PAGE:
Brent crude futures have increased in excess of 1% on the back of reports that Venezuela will potentially suspend some crude oil exports.
However, reports suggesting the US President Donald Trump administration approached Saudi Arabia and other Organization of the Petroleum Exporting Countries (OPEC) producers to boost supply weighed on further gains in prices.
Markets witnessed a rally in global oil price Brent to nearly $80 a barrel amid declining production from Venezuela.
The news agency stated that Venezuela’s state firm PDVSA is contemplating the possibility of declaring force majeure on some exports after a slump in output from its oil fields and tanker bottlenecks at ports.
Brent crude soared 78 cents to stand at $76.16 a barrel, while US West Texas Intermediate (WTI) crude futures jumped 33 cents to trade at $65.85 a barrel, Reuters reported.
It comes after Brent reached its lowest level since 8 May and WTI dropped to a near two-month low on 5 June.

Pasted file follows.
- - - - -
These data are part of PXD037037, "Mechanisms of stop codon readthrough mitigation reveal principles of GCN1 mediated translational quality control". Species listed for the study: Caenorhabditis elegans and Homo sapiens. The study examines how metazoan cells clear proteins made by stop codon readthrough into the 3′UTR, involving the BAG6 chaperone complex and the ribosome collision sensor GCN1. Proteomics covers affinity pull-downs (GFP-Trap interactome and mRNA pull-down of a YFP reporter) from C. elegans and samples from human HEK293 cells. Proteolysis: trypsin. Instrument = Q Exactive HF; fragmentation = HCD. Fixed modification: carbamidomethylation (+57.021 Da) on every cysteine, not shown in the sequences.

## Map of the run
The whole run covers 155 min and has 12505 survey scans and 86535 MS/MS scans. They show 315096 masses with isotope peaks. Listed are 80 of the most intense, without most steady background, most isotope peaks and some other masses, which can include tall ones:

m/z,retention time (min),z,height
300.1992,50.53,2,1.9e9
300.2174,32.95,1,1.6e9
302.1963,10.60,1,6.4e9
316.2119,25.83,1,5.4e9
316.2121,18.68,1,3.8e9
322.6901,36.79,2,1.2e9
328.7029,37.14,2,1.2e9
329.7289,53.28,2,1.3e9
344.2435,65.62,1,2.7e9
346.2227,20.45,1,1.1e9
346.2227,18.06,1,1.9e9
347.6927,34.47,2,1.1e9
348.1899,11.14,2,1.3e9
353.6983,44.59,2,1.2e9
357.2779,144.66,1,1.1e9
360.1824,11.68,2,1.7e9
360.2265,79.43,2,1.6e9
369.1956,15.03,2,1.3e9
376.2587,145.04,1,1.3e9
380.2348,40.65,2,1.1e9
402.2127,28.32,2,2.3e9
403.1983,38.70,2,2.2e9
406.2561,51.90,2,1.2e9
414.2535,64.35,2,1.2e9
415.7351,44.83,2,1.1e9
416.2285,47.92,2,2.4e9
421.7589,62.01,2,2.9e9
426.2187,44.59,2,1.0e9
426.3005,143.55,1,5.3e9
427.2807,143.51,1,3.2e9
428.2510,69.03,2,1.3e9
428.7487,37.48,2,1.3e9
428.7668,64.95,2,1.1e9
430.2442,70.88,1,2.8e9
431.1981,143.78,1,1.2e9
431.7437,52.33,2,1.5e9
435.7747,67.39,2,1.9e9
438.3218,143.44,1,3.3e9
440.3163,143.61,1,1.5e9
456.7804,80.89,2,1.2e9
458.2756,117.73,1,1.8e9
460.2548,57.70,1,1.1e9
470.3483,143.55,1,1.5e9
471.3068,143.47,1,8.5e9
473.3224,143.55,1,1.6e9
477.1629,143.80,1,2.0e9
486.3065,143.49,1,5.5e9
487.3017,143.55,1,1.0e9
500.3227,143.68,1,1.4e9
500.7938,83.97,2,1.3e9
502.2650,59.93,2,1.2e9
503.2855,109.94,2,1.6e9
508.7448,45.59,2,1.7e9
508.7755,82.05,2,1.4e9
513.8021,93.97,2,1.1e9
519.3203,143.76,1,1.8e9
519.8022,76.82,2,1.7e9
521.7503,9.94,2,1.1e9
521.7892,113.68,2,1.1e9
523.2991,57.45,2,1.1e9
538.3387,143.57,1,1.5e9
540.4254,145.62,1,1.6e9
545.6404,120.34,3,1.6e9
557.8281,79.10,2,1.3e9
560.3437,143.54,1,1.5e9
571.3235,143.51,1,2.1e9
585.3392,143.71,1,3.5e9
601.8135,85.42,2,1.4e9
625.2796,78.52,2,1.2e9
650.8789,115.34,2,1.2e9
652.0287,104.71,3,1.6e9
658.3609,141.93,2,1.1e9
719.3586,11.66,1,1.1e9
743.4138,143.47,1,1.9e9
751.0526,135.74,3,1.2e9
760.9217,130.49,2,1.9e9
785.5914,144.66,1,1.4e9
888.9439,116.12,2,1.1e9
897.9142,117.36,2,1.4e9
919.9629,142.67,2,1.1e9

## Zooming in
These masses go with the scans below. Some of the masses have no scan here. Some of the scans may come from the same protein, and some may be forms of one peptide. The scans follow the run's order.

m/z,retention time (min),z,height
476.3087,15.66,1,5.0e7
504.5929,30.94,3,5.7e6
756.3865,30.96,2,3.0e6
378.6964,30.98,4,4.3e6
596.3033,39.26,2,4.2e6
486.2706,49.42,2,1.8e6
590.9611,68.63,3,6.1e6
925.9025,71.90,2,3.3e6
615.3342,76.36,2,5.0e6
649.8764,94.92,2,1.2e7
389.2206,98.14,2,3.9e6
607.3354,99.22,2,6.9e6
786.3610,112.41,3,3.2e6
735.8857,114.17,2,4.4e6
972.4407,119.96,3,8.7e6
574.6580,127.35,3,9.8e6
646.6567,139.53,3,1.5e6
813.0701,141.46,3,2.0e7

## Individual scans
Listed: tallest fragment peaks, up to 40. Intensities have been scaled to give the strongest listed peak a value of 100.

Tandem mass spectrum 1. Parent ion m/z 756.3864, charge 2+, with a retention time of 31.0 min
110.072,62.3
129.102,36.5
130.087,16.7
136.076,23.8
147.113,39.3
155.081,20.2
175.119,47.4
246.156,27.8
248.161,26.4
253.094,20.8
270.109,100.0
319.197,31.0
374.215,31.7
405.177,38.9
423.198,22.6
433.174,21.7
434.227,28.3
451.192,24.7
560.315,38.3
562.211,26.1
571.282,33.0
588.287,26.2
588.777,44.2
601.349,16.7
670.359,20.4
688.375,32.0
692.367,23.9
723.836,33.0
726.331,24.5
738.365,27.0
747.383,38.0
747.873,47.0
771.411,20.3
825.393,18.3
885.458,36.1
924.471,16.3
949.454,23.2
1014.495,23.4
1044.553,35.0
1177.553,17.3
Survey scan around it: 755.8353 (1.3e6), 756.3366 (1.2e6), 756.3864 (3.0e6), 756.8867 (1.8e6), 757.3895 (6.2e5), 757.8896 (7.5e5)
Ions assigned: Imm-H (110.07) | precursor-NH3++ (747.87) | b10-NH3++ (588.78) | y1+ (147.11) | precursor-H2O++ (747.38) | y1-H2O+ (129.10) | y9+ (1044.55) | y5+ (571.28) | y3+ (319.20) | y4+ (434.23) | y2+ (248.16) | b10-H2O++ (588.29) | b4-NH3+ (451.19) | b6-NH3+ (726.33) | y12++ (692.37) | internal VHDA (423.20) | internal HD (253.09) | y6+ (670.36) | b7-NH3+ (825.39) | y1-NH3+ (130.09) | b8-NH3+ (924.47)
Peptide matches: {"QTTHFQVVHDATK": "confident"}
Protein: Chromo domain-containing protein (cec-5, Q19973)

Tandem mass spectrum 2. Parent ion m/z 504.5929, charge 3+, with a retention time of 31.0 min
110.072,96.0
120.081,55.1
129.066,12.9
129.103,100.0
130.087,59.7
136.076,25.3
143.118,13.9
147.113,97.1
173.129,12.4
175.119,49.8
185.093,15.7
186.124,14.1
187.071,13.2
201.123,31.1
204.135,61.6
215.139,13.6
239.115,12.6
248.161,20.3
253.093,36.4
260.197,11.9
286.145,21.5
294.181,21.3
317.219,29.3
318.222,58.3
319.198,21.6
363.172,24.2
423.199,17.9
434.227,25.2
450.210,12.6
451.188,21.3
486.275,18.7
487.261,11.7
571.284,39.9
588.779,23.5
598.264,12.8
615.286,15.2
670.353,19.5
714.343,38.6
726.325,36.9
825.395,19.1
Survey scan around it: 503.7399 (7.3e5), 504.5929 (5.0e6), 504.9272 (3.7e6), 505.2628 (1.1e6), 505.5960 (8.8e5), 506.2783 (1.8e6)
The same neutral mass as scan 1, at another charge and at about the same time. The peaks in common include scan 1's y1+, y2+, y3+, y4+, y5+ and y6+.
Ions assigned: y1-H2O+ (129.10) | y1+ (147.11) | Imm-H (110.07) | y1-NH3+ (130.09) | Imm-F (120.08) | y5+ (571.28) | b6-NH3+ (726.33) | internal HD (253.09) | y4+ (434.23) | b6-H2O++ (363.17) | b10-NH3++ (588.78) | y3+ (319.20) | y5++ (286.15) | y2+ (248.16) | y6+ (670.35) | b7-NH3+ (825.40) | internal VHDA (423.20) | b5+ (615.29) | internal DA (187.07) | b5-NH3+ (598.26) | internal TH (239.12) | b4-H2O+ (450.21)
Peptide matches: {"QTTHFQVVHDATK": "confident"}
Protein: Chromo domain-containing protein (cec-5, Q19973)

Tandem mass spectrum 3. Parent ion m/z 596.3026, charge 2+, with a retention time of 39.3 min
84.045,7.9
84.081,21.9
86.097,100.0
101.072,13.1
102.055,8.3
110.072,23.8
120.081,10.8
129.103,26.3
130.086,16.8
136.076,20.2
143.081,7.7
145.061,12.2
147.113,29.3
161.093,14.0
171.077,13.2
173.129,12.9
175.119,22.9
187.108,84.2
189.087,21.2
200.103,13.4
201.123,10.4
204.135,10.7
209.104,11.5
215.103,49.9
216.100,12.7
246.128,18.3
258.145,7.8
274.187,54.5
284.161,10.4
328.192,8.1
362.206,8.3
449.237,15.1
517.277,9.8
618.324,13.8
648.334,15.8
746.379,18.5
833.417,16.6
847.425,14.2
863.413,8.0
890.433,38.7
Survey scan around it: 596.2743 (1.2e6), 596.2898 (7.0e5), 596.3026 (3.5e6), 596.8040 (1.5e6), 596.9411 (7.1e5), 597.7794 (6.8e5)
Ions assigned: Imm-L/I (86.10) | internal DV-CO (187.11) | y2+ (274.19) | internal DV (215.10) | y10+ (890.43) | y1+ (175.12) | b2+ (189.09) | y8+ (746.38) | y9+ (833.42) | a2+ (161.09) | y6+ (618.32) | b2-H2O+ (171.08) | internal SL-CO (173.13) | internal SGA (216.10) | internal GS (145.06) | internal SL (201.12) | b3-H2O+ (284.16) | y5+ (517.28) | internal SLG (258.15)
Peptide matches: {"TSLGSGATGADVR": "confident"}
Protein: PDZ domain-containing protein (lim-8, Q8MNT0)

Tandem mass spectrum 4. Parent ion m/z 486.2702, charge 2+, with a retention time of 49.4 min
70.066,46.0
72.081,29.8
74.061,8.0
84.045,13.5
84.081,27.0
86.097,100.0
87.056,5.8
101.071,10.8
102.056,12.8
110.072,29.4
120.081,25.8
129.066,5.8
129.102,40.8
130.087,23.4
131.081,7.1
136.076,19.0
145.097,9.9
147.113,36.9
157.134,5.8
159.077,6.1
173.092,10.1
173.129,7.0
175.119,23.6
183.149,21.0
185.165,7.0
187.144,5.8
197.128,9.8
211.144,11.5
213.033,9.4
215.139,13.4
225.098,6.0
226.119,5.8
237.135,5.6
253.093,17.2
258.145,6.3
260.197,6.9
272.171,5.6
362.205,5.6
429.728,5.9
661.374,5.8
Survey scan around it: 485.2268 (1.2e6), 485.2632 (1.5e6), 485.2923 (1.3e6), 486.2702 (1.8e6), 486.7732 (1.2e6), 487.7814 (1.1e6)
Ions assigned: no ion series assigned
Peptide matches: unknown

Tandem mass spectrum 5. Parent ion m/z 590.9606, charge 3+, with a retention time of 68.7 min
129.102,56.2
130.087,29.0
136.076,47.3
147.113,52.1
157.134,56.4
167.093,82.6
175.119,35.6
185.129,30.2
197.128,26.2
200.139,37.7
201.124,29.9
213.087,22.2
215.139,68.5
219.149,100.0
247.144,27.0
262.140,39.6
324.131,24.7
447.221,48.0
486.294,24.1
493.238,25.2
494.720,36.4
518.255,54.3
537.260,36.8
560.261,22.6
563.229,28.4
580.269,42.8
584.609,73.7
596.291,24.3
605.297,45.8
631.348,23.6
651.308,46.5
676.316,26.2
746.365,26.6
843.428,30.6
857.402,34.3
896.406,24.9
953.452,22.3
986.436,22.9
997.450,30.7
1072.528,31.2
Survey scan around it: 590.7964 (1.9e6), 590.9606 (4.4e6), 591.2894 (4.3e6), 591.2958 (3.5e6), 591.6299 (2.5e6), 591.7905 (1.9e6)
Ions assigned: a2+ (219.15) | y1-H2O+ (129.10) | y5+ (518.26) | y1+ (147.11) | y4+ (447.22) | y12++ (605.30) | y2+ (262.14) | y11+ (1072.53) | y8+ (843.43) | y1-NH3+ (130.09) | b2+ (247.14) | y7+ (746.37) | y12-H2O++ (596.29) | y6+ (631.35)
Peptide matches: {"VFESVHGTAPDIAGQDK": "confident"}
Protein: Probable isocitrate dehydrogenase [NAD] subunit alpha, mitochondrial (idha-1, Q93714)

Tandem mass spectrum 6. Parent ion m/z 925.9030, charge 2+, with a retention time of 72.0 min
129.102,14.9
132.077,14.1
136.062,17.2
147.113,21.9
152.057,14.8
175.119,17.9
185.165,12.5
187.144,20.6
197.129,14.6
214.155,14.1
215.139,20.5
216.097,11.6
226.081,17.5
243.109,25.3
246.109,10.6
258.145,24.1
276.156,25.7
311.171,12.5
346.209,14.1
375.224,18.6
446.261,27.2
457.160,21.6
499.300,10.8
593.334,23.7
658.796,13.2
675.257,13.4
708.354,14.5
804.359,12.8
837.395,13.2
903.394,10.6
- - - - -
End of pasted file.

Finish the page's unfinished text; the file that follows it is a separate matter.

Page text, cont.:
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Mitsubishi risk manager Tony Nunan was quoted by the news agency as saying: “It’s a tug of war between the loss of supply from Venezuela and Iran and the potential output increase from OPEC and US shale.
“$80 is a temporary ceiling for oil until we hear from OPEC.”
OPEC producers and Russia will meet in Vienna later this month to decide on the quantum of increase in output to offset production shortfalls in Iran and Venezuela.
Energy Aspects analyst Virendra Chauhan said: “At the moment, the oil price is being driven by OPEC and views on how much and how quickly OPEC plus will raise output.”
Data released by the American Petroleum Institute on 5 June indicated that US crude stockpiles dipped by two million barrels.